UCO gives new twist to ‘Laramie Project’
UCO Theater Arts gave a stage reading to “The Laramie Project,” last week
The story comes after Mathew Shepard’s murder in 1998 in Laramie, Wyoming.
Shepard, 21, college student was beaten, tied to a fence and left to die which led to anti-hate crime legislation, according to AP.
The project was set to debut at UCO last spring, however due to COVID-19, it was postponed to the current fall semester.
“We tried to get the Laramie Project on its feet before COVID-19, but we kind of had to wait and bring it back. So we’re really excited to debut it for everyone at UCO,” Elaina Price, UCO assistant stage manager.
It tells of the challenges that the town of Laramie faced in 1998 — continues to face — after Shepard was targeted for being gay.
Price said: “It’s a huge insight to the specifics of what happened during this tragic event. I think it’s really important for everyone to know about how this happened and what happened and I think it’ll continue to start conversations.”
The student directors had two weeks to hold auditions, cast, and rehearse the show.
“The actors are from all over,” Price said, “We have friends, people from outside majors, and people who don’t go to UCO to act in this performance. So it’s really a cool diverse cast.”
Each director was allowed to select their character track and decide how to direct it for the unusual table read presentation. Director for the character track of Andy Paris, Kolbie Umphrey said pulling the show together last-minute brought its own challenges.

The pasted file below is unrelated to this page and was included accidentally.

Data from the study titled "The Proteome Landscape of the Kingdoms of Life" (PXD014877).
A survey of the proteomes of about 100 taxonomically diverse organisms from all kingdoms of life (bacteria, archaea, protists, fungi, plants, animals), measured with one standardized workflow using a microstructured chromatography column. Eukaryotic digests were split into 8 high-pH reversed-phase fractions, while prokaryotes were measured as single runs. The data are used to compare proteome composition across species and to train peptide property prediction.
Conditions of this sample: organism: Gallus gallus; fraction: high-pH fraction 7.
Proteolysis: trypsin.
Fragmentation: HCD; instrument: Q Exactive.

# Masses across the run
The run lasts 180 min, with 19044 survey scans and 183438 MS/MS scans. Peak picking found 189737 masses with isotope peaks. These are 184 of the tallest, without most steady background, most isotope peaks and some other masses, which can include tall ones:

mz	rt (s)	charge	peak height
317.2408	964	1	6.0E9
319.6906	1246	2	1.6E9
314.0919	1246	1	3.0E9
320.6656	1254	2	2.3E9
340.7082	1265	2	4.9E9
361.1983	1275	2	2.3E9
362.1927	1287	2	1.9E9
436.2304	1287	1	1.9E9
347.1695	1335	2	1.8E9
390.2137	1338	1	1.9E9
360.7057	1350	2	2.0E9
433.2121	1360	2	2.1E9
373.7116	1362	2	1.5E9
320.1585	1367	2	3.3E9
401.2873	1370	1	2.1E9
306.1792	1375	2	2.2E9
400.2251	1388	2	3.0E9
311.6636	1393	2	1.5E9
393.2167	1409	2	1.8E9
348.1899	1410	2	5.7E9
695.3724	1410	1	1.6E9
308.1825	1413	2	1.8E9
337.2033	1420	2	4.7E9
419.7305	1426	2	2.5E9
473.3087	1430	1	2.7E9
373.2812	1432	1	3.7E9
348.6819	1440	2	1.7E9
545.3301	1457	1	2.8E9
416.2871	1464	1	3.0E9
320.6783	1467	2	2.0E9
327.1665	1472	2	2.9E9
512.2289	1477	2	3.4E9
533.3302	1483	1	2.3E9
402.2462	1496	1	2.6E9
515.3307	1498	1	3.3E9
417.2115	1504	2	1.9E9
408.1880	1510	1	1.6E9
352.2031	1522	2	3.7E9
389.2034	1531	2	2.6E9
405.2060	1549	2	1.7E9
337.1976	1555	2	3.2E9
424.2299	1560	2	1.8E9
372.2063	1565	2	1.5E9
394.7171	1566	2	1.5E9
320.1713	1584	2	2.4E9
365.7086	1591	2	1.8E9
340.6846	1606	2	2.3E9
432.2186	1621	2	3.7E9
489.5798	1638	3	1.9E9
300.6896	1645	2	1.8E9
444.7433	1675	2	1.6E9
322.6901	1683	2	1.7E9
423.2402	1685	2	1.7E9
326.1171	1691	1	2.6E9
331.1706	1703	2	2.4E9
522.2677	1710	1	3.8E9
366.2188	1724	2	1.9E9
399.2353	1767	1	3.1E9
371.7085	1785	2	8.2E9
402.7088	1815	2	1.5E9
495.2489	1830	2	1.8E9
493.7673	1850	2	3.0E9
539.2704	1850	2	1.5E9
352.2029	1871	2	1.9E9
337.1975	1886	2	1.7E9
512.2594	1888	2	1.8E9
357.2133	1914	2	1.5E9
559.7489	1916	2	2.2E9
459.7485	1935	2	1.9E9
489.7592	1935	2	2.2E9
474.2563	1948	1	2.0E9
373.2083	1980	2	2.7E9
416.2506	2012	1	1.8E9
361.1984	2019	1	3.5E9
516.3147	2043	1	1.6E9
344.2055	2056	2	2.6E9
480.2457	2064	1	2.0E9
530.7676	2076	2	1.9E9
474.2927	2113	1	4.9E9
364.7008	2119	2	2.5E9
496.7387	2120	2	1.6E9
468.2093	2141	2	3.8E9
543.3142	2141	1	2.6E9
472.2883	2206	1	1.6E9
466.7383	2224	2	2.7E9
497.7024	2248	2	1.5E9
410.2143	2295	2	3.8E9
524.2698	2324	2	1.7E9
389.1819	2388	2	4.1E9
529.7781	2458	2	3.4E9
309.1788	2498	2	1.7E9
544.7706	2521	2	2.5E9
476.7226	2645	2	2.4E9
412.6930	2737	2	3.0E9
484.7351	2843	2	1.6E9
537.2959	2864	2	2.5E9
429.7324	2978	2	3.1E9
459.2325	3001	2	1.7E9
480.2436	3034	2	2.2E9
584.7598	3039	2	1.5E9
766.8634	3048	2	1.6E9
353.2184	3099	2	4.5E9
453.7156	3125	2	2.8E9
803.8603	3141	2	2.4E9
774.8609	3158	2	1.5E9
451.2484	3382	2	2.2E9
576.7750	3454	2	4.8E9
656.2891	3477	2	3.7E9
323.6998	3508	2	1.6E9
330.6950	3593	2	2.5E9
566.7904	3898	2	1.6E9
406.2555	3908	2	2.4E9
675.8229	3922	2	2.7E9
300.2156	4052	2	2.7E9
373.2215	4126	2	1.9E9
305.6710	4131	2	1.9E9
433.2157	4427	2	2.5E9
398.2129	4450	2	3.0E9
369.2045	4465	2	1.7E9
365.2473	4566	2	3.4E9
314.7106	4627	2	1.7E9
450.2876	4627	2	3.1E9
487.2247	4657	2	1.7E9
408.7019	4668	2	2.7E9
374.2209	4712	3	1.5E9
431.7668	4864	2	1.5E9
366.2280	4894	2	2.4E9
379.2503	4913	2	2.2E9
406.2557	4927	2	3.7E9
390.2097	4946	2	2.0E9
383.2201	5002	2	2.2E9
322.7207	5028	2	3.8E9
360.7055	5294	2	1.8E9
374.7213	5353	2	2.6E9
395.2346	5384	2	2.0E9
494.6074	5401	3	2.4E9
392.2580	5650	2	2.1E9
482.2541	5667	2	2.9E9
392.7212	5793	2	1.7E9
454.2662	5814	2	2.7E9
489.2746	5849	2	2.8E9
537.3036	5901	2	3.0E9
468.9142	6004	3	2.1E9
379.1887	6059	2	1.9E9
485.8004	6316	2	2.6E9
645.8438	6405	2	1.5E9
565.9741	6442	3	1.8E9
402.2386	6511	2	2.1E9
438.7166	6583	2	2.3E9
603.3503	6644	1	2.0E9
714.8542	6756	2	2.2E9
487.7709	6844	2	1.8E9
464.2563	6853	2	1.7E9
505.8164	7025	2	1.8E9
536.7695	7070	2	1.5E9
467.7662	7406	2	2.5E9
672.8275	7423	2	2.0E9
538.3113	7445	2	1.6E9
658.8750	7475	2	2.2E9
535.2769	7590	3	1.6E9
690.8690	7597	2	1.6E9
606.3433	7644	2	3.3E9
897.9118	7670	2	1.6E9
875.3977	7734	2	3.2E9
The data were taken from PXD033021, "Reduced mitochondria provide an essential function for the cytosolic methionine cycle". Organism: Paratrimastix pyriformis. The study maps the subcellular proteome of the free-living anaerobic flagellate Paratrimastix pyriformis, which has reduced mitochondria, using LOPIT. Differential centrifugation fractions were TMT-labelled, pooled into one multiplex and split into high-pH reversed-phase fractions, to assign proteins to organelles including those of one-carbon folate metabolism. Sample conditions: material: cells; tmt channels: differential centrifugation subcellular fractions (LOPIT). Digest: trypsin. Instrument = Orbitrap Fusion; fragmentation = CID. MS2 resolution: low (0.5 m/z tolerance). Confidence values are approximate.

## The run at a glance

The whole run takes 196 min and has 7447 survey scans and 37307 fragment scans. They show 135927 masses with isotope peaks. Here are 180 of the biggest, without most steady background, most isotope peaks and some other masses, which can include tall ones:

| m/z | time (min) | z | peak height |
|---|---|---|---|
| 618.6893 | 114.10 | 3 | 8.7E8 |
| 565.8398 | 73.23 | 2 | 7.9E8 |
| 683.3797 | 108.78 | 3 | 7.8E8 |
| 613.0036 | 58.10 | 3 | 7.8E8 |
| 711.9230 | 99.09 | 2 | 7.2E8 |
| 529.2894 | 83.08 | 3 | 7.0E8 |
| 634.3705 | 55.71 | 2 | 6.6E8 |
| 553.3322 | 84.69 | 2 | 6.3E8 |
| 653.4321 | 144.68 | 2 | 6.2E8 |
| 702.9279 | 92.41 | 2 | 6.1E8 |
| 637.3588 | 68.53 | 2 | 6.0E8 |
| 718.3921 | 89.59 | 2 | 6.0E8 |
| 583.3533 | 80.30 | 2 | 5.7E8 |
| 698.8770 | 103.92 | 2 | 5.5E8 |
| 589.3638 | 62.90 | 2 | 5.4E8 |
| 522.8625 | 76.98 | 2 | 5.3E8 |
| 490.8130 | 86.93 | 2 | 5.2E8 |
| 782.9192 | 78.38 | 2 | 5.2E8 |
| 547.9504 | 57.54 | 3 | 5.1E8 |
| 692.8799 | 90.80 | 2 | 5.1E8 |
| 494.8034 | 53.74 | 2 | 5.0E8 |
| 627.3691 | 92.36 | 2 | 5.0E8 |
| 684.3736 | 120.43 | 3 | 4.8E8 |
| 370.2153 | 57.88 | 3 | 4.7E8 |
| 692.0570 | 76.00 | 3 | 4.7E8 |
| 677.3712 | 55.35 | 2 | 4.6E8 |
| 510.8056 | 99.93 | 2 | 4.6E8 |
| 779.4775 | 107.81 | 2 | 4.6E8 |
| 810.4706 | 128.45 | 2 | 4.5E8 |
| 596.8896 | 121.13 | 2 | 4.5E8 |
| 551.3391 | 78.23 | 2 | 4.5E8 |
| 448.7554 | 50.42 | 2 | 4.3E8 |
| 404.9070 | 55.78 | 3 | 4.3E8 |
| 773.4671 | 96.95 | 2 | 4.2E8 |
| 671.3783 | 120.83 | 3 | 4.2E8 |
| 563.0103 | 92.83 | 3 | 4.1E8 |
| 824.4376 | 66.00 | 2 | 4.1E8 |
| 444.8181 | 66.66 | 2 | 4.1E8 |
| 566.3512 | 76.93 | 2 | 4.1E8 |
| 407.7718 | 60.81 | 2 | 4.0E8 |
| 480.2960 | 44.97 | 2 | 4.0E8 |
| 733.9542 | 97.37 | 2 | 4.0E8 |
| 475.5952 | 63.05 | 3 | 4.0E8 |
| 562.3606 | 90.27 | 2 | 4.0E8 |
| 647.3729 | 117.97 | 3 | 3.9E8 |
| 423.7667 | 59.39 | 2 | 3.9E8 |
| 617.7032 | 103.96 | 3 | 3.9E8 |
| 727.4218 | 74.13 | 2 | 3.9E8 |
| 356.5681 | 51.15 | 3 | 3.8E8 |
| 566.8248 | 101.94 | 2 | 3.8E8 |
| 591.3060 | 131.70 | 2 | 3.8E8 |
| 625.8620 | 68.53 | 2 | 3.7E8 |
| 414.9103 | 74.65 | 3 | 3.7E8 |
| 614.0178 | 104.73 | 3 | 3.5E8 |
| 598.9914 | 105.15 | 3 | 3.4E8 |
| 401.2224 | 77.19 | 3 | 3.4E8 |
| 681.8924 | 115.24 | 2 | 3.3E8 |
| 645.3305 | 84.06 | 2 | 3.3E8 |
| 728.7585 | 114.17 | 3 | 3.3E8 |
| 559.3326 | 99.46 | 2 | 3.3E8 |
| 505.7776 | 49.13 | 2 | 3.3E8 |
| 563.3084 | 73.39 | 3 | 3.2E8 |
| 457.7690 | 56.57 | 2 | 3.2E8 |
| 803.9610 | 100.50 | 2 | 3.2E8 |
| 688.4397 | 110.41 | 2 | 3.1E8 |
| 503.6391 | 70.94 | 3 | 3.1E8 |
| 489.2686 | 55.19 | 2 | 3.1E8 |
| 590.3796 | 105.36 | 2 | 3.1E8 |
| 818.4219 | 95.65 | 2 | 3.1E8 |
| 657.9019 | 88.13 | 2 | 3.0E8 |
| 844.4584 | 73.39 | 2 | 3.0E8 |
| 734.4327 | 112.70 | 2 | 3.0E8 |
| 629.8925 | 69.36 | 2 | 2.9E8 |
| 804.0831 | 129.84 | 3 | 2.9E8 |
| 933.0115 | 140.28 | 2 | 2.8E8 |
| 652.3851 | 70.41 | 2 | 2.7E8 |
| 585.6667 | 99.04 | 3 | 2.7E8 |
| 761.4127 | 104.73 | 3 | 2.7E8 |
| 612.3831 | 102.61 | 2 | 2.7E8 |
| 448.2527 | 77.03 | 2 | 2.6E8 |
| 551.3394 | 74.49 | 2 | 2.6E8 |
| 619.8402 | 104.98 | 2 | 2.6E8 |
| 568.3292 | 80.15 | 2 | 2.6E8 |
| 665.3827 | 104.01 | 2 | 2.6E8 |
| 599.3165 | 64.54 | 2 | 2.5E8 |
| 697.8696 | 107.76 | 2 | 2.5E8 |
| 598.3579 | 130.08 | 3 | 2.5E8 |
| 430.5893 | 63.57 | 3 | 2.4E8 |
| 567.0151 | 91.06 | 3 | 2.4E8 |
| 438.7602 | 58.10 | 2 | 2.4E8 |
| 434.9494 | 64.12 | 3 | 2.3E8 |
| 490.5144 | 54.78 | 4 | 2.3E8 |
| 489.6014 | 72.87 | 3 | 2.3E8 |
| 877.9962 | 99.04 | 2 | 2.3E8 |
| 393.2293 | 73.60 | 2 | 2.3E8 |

“The biggest struggle was that we only got one legitimate rehearsal before our performance all together,” Umphrey said, “But getting to work with my actor individually helped me build a relationship with my actor and get to create the characters that I was looking for in my character track. Seeing how the actors have been able to come together so well has been pretty exciting to see.”
The directors of the performance provided statements about the production, which were displayed on a board in the back of the room along with a memorial display for Matthew Shepard. The display also provided information about the Matthew Shepard Foundation that was started by his parents after his death.
Ashlynn Stewart, director of Barbara Pitts character track, said “This script alone is very inspirational. It’s a very important story that needs to be told.”
Stewart said the stripped-down presentation let the underlying story come through.
“I think performances like the Laramie Project, where it’s just a sit-down performance will get the message through about gay rights and hate crimes without a big production,” Stewart said. “I think it’s very interesting to be able to throw something together at the last minute. We didn’t get a lot of time to rehearse, but we’re still able to bring art and performances without a huge rehearsal process.”
The Laramie Project remains one of the most performed plays in America, according to AP.Other table readings are set to be brought back to UCO for future semesters.
“This performance has been pretty successful in production,” Price said, “ We’re excited about it so I definitely think next fall and spring we will put on more staged table reads because it’s been a really interesting different aspect of theater that isn’t done very often.”